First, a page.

The Bullitt County History Museum

Fall is Here; Winter is Coming

The following article by David Strange originally appeared in The Courier-Journal on 18 Sep 2013. It is archived here with additional information for your reading enjoyment.


As I sit writing this week's column for you, I look out from my porch and see summer beginning its miraculous conversion to a Kentucky Fall.

I yearn for the pure, clean rains of September to bathe the countryside, preparing it for its long winter's nap.

The long, hot Summer has ended, and refreshing cool breezes have taken its place, causing a restful rustling of the drying leaves. The hills of Bullitt County, covered with deciduous trees such as Maple, Oak, and Ash are just starting to turn their beautiful golds, reds, and yellows. It will all soon take on the aura of a grand oil painting. The leaves become so bright that, along with the low setting autumn sun, the very air takes on a golden hue. Long evening shadows fill the valleys. Mists fill the mornings.

Everything in Nature seems to be giving out one long sigh.

Bonnie and I have begun harvesting our pears and apples, and enjoying the taste that only fresh-ripened fruit can give.


Dave in his 1978 garden.

When I was younger, I grew a huge garden of corn and green beans, pumpkins and squash, and tomatoes, giving away the surplus to neighbors and friends. But anymore I do good to grow a few home-grown tomatoes. I am not sure a person can be a true Kentuckian if he does not like home-grown tomatoes.

I long ago gave up on my English Walnut trees and Pecans that become ready for harvest this time of year. Those trees yield a fruit that is like candy to squirrels, almost putting them in a trance, oblivious to intruders like me. One year a young squirrel discovered my Missouri-Hardy "papershell" walnuts. I watched, with mixed emotions, as he opened the first shell, discovering how easy it was to open and then tasting the treasure inside.

To my surprise, he suddenly dropped it and ran off. But within a few minutes he returned with his mate. I swear, the squirrel picked up the nut, looked it over to make sure it was perfect, and handed it to the other as if it was a present. I am sure that he must have said something like, Here, Honey. This is for you. See how I love you?"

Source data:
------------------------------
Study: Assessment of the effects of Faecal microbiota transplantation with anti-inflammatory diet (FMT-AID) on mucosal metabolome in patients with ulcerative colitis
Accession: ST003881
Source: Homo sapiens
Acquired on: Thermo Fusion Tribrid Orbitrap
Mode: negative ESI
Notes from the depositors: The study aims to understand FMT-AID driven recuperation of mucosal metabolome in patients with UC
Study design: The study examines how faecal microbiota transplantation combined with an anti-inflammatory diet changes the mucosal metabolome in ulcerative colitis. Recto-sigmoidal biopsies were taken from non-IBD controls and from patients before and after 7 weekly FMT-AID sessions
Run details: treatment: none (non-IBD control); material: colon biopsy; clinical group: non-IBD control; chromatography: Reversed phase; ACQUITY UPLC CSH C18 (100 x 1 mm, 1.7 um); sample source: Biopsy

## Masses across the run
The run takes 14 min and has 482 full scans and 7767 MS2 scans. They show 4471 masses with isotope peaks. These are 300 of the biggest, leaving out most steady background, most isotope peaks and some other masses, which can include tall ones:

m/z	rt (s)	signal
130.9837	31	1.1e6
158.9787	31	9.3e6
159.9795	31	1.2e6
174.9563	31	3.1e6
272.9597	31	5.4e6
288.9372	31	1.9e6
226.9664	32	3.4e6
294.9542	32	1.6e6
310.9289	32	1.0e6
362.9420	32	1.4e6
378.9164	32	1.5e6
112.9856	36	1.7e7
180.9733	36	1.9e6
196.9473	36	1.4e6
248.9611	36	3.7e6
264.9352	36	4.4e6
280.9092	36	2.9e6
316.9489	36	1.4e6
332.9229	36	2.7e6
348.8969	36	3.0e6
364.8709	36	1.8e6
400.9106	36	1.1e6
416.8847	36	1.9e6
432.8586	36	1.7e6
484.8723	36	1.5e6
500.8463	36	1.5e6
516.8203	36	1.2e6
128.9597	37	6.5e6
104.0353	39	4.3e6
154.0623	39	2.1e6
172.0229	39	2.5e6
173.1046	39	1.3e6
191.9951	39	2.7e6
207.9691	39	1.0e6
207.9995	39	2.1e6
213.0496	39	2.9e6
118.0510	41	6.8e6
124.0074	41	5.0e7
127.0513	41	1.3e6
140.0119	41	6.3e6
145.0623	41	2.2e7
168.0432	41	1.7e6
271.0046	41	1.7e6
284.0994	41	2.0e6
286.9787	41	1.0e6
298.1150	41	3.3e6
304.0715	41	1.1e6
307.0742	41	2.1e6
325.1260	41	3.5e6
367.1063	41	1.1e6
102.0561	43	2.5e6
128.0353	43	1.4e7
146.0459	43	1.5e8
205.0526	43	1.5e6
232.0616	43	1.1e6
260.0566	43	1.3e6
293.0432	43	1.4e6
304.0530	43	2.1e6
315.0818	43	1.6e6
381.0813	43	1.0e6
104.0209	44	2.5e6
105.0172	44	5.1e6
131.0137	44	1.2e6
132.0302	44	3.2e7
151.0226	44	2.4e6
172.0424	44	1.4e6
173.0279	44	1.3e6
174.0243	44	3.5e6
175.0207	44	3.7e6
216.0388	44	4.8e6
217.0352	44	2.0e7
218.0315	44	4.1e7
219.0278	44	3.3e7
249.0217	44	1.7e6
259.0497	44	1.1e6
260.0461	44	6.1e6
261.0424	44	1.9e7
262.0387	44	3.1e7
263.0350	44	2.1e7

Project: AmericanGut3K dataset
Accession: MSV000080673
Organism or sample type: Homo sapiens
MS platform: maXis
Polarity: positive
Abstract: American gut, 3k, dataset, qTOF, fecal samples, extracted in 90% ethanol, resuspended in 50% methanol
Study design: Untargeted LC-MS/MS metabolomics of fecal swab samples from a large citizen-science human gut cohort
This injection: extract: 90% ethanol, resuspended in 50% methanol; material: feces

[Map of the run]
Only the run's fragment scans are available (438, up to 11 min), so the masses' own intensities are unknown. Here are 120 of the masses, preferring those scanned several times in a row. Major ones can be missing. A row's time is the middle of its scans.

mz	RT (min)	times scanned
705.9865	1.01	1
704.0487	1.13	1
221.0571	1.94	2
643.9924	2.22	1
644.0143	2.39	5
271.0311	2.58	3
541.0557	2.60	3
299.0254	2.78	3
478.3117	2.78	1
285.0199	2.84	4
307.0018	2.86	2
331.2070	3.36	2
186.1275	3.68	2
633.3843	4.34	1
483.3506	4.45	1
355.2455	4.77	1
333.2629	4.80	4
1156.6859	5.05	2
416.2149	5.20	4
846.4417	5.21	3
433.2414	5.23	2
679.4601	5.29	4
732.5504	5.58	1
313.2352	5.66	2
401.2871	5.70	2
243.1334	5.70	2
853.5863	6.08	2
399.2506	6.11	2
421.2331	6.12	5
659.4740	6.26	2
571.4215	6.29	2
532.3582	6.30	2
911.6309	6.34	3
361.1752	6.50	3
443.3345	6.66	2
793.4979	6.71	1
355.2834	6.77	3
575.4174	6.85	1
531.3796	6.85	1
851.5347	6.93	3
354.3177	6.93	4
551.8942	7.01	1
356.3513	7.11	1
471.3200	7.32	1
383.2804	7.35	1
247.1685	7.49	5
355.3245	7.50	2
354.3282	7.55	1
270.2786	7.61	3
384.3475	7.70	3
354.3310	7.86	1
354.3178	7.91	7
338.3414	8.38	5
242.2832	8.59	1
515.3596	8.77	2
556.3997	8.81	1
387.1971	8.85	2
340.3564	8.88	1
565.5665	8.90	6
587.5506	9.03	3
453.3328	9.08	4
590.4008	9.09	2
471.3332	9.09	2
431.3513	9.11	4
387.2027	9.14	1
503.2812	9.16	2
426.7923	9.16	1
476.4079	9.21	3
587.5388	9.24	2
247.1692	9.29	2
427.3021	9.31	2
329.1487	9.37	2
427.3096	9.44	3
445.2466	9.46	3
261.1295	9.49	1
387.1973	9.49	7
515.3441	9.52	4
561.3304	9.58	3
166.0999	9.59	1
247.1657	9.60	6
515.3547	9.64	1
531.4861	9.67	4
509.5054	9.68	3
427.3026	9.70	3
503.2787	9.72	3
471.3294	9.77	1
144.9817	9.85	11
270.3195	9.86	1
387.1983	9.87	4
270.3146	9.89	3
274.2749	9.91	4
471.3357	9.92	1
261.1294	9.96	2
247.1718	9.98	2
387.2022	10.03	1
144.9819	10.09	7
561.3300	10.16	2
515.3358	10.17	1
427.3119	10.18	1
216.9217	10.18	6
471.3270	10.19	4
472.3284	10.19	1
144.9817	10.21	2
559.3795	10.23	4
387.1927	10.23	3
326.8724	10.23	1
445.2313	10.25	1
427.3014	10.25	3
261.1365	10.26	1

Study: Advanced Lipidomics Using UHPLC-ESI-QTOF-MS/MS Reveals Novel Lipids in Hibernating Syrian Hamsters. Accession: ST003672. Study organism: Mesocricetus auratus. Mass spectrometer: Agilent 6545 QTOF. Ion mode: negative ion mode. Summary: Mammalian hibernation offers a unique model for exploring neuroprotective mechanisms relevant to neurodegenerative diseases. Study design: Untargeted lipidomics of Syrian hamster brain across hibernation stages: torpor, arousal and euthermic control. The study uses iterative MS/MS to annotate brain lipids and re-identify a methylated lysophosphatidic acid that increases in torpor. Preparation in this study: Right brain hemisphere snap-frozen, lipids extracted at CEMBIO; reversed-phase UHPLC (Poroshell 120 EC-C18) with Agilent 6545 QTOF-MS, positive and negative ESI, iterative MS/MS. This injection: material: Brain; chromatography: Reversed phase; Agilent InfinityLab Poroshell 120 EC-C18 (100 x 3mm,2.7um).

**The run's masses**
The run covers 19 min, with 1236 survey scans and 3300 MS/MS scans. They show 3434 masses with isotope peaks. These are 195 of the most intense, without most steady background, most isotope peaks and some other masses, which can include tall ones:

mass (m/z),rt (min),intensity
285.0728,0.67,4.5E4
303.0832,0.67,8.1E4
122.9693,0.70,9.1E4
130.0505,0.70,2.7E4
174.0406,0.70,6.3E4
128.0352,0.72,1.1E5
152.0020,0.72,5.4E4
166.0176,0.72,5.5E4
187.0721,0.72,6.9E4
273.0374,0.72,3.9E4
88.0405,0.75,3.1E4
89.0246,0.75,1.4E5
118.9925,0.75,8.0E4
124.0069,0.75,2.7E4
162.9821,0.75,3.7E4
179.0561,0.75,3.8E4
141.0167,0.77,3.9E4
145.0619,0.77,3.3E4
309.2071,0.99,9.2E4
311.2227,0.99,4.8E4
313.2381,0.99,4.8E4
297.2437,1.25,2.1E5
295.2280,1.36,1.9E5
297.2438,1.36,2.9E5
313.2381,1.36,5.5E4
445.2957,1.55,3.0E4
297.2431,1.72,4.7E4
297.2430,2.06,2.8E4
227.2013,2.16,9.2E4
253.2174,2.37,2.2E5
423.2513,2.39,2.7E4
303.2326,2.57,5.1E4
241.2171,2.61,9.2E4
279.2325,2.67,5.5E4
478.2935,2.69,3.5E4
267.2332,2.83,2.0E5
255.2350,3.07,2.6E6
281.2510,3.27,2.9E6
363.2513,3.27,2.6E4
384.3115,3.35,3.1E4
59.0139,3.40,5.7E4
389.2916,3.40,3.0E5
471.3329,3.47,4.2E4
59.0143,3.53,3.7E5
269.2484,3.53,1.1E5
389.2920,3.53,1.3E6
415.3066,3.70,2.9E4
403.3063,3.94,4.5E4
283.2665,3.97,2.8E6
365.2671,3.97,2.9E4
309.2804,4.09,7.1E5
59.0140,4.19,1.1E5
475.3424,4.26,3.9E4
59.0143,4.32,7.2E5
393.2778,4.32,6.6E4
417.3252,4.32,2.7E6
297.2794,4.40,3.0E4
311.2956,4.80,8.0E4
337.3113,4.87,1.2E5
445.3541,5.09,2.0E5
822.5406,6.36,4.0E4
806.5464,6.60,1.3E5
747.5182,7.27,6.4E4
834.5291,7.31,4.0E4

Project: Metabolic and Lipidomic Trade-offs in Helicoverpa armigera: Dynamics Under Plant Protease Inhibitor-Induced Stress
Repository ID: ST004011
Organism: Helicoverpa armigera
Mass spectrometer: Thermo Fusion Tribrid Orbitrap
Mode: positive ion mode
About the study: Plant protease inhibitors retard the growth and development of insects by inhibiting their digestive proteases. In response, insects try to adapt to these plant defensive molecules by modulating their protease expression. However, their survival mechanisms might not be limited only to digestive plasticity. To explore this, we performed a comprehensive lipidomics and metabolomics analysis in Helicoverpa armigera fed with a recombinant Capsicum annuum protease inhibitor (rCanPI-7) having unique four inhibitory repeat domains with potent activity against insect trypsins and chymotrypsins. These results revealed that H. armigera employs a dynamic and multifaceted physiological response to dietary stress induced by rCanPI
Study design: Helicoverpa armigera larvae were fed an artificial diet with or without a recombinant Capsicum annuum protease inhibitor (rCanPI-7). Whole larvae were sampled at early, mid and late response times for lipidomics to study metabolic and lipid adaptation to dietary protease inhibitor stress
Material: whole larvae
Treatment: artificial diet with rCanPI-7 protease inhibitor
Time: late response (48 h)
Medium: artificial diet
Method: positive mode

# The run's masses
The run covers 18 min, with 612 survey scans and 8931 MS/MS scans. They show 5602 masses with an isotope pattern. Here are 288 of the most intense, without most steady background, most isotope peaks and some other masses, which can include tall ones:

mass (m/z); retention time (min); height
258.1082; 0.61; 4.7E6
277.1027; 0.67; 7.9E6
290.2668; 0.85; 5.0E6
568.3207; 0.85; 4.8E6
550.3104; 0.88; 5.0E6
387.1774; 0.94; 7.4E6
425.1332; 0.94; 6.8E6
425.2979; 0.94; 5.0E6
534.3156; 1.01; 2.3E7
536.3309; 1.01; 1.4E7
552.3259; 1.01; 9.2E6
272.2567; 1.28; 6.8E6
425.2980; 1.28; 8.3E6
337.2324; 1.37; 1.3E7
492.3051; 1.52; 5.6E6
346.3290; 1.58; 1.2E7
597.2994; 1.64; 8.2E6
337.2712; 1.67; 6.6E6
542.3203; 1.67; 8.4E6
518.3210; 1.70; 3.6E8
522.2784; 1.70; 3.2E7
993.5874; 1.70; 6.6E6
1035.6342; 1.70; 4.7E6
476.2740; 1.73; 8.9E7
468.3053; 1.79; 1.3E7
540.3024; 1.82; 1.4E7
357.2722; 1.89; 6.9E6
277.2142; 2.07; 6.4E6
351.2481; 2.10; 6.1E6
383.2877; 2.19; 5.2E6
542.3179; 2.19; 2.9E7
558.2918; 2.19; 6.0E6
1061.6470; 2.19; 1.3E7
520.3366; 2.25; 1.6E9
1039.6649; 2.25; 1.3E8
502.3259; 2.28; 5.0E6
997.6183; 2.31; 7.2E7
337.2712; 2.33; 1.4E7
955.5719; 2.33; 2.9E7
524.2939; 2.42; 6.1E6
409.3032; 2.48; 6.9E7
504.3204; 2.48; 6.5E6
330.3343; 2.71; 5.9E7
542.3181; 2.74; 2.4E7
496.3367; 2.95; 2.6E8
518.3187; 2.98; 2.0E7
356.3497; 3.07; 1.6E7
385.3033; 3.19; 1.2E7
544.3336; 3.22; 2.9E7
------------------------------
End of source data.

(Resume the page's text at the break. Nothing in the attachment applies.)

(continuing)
Oh, I do what I can to get my share of the nuts, but I know it's a losing cause. And that's okay; all of Nature needs to prepare its harvest.

My hands will soon be stained greenish-brown from harvesting black walnuts, but that's okay, too. Breathing the clean, crisp air while I work...even the smells of the last fresh-cut grass of the year, is one of many rewards of living "in the country." Black Walnuts are not really worth the trouble to me anymore. I have become too "citified" for them, preferring to write rather than work. I just gather the nuts to give them away.

Black Walnuts have a long tradition in "the country." The nuts are very hard to crack, and the outer hull is tough and messy (pioneers and Confederate Civil War soldiers even used the stain as a dye for their clothes and uniforms).

People who live on a gravel rural road might lay the nuts on the road on purpose, letting passing cars run over them, busting and removing the outer hull but not breaking the tough inner shell.

I used to do the same on my gravel driveway.

Looking back, it made a nasty looking mess, but the winter rains would eventually clean it up soon enough. Now the road is paved and my driveway is a nice white concrete. My wife, and maybe my fellow-citified neighbors, would not be happy with a big black stain in the middle of all that. Meanwhile, falling nuts from the wild trees naturally growing along the roadways stain even the paved roads brown along the country lanes.